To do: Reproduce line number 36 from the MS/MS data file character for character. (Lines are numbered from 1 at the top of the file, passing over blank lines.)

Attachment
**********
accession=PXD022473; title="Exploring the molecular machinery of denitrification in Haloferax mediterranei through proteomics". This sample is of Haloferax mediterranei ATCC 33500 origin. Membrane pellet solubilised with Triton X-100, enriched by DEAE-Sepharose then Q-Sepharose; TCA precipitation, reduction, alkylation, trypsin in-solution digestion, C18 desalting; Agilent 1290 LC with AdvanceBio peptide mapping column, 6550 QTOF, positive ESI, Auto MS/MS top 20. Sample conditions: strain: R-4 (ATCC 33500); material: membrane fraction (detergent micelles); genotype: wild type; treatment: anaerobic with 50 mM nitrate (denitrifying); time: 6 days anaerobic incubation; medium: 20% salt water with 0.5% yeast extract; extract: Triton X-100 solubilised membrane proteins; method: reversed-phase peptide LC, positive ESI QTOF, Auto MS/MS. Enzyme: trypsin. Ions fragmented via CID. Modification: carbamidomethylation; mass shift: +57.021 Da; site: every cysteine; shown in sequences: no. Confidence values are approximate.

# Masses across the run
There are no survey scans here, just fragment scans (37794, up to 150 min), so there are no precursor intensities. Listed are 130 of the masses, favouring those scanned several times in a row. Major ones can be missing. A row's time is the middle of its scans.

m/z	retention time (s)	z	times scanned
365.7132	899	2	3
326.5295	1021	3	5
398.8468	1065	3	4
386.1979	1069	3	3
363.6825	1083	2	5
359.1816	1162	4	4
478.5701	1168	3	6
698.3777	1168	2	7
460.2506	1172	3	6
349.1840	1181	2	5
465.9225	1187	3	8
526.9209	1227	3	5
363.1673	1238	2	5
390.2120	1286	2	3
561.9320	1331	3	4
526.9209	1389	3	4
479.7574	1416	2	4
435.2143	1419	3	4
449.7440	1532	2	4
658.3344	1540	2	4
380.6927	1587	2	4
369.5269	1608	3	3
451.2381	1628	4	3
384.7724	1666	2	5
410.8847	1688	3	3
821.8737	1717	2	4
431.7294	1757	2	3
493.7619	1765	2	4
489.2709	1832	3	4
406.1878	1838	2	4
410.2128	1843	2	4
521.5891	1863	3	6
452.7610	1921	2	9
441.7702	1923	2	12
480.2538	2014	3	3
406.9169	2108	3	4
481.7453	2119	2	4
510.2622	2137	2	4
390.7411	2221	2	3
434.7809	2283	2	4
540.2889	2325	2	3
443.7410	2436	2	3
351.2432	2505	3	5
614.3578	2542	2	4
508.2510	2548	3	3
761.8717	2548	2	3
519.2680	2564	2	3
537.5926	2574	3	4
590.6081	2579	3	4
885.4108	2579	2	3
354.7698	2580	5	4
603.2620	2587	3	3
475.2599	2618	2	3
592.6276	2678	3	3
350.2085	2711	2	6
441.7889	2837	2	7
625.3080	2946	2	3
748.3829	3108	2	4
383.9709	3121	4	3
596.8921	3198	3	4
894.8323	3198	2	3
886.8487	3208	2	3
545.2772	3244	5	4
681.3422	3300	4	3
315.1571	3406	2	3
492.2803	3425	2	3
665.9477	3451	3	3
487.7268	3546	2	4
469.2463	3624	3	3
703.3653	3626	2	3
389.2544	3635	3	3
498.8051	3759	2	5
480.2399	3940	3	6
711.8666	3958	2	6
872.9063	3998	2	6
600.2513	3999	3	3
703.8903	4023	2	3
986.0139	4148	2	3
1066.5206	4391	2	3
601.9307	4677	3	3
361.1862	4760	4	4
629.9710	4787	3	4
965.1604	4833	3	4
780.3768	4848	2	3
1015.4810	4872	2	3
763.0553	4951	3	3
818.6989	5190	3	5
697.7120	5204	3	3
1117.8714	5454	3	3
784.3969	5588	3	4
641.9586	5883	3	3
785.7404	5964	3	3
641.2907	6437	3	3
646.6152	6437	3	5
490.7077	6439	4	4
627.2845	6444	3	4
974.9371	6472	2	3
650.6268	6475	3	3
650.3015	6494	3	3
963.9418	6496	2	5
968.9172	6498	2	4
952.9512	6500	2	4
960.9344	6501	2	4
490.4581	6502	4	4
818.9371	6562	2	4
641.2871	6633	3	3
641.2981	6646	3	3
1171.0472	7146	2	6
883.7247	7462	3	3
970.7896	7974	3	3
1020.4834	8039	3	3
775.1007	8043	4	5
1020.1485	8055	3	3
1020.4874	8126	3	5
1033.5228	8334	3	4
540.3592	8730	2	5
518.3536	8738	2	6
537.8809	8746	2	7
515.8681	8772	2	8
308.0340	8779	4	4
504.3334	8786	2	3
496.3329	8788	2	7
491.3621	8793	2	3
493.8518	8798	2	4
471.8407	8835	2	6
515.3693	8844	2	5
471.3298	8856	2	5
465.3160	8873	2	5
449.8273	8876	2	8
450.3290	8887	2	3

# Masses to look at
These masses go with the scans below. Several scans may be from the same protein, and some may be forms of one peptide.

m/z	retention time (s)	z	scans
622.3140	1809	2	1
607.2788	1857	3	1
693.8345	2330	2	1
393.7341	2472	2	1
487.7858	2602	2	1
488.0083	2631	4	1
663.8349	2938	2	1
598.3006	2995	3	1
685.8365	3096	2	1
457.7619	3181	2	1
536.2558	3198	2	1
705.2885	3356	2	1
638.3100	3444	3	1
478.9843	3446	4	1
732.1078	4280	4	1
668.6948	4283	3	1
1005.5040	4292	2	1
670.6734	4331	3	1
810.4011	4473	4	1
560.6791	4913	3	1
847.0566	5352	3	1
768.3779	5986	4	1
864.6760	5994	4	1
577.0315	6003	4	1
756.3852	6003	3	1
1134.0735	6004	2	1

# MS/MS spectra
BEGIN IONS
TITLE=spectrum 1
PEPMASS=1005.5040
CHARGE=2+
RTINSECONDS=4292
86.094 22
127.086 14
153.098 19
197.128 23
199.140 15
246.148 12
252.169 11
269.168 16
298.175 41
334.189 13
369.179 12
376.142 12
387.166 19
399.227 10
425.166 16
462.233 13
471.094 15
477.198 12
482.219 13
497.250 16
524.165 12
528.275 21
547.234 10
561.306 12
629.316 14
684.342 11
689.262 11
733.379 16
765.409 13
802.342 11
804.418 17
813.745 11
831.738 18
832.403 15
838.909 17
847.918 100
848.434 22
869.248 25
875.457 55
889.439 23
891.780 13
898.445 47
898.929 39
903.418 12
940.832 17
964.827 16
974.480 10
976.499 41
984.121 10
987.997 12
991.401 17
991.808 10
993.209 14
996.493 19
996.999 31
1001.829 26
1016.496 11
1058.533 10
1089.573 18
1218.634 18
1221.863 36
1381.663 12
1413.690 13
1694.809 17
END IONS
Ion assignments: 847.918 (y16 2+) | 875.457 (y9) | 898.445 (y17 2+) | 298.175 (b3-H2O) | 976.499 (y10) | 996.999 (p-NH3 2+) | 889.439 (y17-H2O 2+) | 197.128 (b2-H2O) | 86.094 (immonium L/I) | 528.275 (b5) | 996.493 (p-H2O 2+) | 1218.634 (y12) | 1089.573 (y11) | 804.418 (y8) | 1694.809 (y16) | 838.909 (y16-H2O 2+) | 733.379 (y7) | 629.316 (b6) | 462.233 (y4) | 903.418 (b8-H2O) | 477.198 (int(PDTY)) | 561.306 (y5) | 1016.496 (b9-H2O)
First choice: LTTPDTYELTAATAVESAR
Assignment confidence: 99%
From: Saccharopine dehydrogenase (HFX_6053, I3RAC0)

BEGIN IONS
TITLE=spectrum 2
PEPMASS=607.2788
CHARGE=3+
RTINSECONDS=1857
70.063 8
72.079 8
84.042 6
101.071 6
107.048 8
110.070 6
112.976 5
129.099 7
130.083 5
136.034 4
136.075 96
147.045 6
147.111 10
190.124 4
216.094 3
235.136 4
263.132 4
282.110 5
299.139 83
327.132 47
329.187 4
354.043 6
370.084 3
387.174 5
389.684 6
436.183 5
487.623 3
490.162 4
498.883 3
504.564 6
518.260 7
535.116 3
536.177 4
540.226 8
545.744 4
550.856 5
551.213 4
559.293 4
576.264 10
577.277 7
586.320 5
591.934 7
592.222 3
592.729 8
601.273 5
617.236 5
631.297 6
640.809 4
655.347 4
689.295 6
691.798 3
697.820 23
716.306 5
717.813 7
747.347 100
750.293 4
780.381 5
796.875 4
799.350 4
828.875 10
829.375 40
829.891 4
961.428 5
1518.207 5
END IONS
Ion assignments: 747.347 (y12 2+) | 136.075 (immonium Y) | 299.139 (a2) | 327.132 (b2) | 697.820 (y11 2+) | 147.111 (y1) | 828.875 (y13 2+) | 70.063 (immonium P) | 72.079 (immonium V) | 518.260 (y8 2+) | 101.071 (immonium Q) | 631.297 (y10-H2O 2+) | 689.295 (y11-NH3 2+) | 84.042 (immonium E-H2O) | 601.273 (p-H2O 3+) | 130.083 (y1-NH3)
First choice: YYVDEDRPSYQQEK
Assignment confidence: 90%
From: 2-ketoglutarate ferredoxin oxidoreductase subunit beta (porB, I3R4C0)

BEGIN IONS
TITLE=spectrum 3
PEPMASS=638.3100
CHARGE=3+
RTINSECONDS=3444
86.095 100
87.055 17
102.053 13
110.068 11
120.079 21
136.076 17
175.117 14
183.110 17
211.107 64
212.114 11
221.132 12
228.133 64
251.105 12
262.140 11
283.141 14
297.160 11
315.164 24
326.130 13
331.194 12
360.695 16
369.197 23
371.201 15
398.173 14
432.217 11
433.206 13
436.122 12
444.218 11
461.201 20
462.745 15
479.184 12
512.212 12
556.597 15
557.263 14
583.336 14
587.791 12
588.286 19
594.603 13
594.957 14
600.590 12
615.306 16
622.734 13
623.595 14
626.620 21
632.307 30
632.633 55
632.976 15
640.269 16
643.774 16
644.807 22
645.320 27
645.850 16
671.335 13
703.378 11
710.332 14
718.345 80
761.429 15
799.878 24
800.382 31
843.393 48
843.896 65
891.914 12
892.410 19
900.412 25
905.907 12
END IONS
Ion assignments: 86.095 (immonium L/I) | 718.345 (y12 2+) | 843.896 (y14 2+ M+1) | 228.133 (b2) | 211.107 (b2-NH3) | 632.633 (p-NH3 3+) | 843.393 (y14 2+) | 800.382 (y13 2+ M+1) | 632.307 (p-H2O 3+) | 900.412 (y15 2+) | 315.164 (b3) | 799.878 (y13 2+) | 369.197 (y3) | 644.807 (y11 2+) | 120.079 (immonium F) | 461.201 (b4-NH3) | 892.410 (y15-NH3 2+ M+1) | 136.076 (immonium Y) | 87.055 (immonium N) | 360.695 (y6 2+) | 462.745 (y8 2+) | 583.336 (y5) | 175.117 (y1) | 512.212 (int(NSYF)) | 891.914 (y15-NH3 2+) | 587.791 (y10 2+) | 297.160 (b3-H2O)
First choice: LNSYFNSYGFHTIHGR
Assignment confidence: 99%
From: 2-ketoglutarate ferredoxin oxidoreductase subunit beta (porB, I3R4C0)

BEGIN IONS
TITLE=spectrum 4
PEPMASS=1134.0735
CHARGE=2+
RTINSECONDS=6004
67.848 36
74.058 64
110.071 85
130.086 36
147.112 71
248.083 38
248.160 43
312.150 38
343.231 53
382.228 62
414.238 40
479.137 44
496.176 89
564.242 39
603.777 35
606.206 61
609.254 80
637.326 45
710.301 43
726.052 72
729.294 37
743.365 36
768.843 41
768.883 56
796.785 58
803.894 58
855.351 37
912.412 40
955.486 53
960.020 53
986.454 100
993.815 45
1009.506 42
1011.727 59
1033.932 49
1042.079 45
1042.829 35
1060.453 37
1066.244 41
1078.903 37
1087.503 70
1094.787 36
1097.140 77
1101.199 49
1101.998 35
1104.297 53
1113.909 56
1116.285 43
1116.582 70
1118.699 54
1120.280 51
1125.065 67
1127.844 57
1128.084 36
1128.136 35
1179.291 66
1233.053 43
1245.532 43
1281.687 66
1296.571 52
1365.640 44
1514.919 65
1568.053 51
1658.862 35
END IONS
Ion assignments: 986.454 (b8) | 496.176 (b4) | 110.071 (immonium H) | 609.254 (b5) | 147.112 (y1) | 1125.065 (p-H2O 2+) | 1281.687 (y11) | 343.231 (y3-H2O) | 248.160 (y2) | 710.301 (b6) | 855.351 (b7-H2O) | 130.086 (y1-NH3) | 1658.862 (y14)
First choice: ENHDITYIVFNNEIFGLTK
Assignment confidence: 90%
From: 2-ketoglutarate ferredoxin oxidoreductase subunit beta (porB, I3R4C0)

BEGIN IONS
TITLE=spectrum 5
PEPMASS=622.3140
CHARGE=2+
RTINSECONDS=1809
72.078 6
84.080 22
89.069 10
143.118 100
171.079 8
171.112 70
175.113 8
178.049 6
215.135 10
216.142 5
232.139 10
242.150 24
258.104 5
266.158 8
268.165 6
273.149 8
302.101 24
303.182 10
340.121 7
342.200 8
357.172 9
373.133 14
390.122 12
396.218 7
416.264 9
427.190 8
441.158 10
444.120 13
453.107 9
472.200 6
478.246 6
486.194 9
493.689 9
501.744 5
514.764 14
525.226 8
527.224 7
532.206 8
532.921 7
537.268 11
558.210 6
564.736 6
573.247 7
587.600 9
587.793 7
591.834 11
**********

521.5891	1863	3	6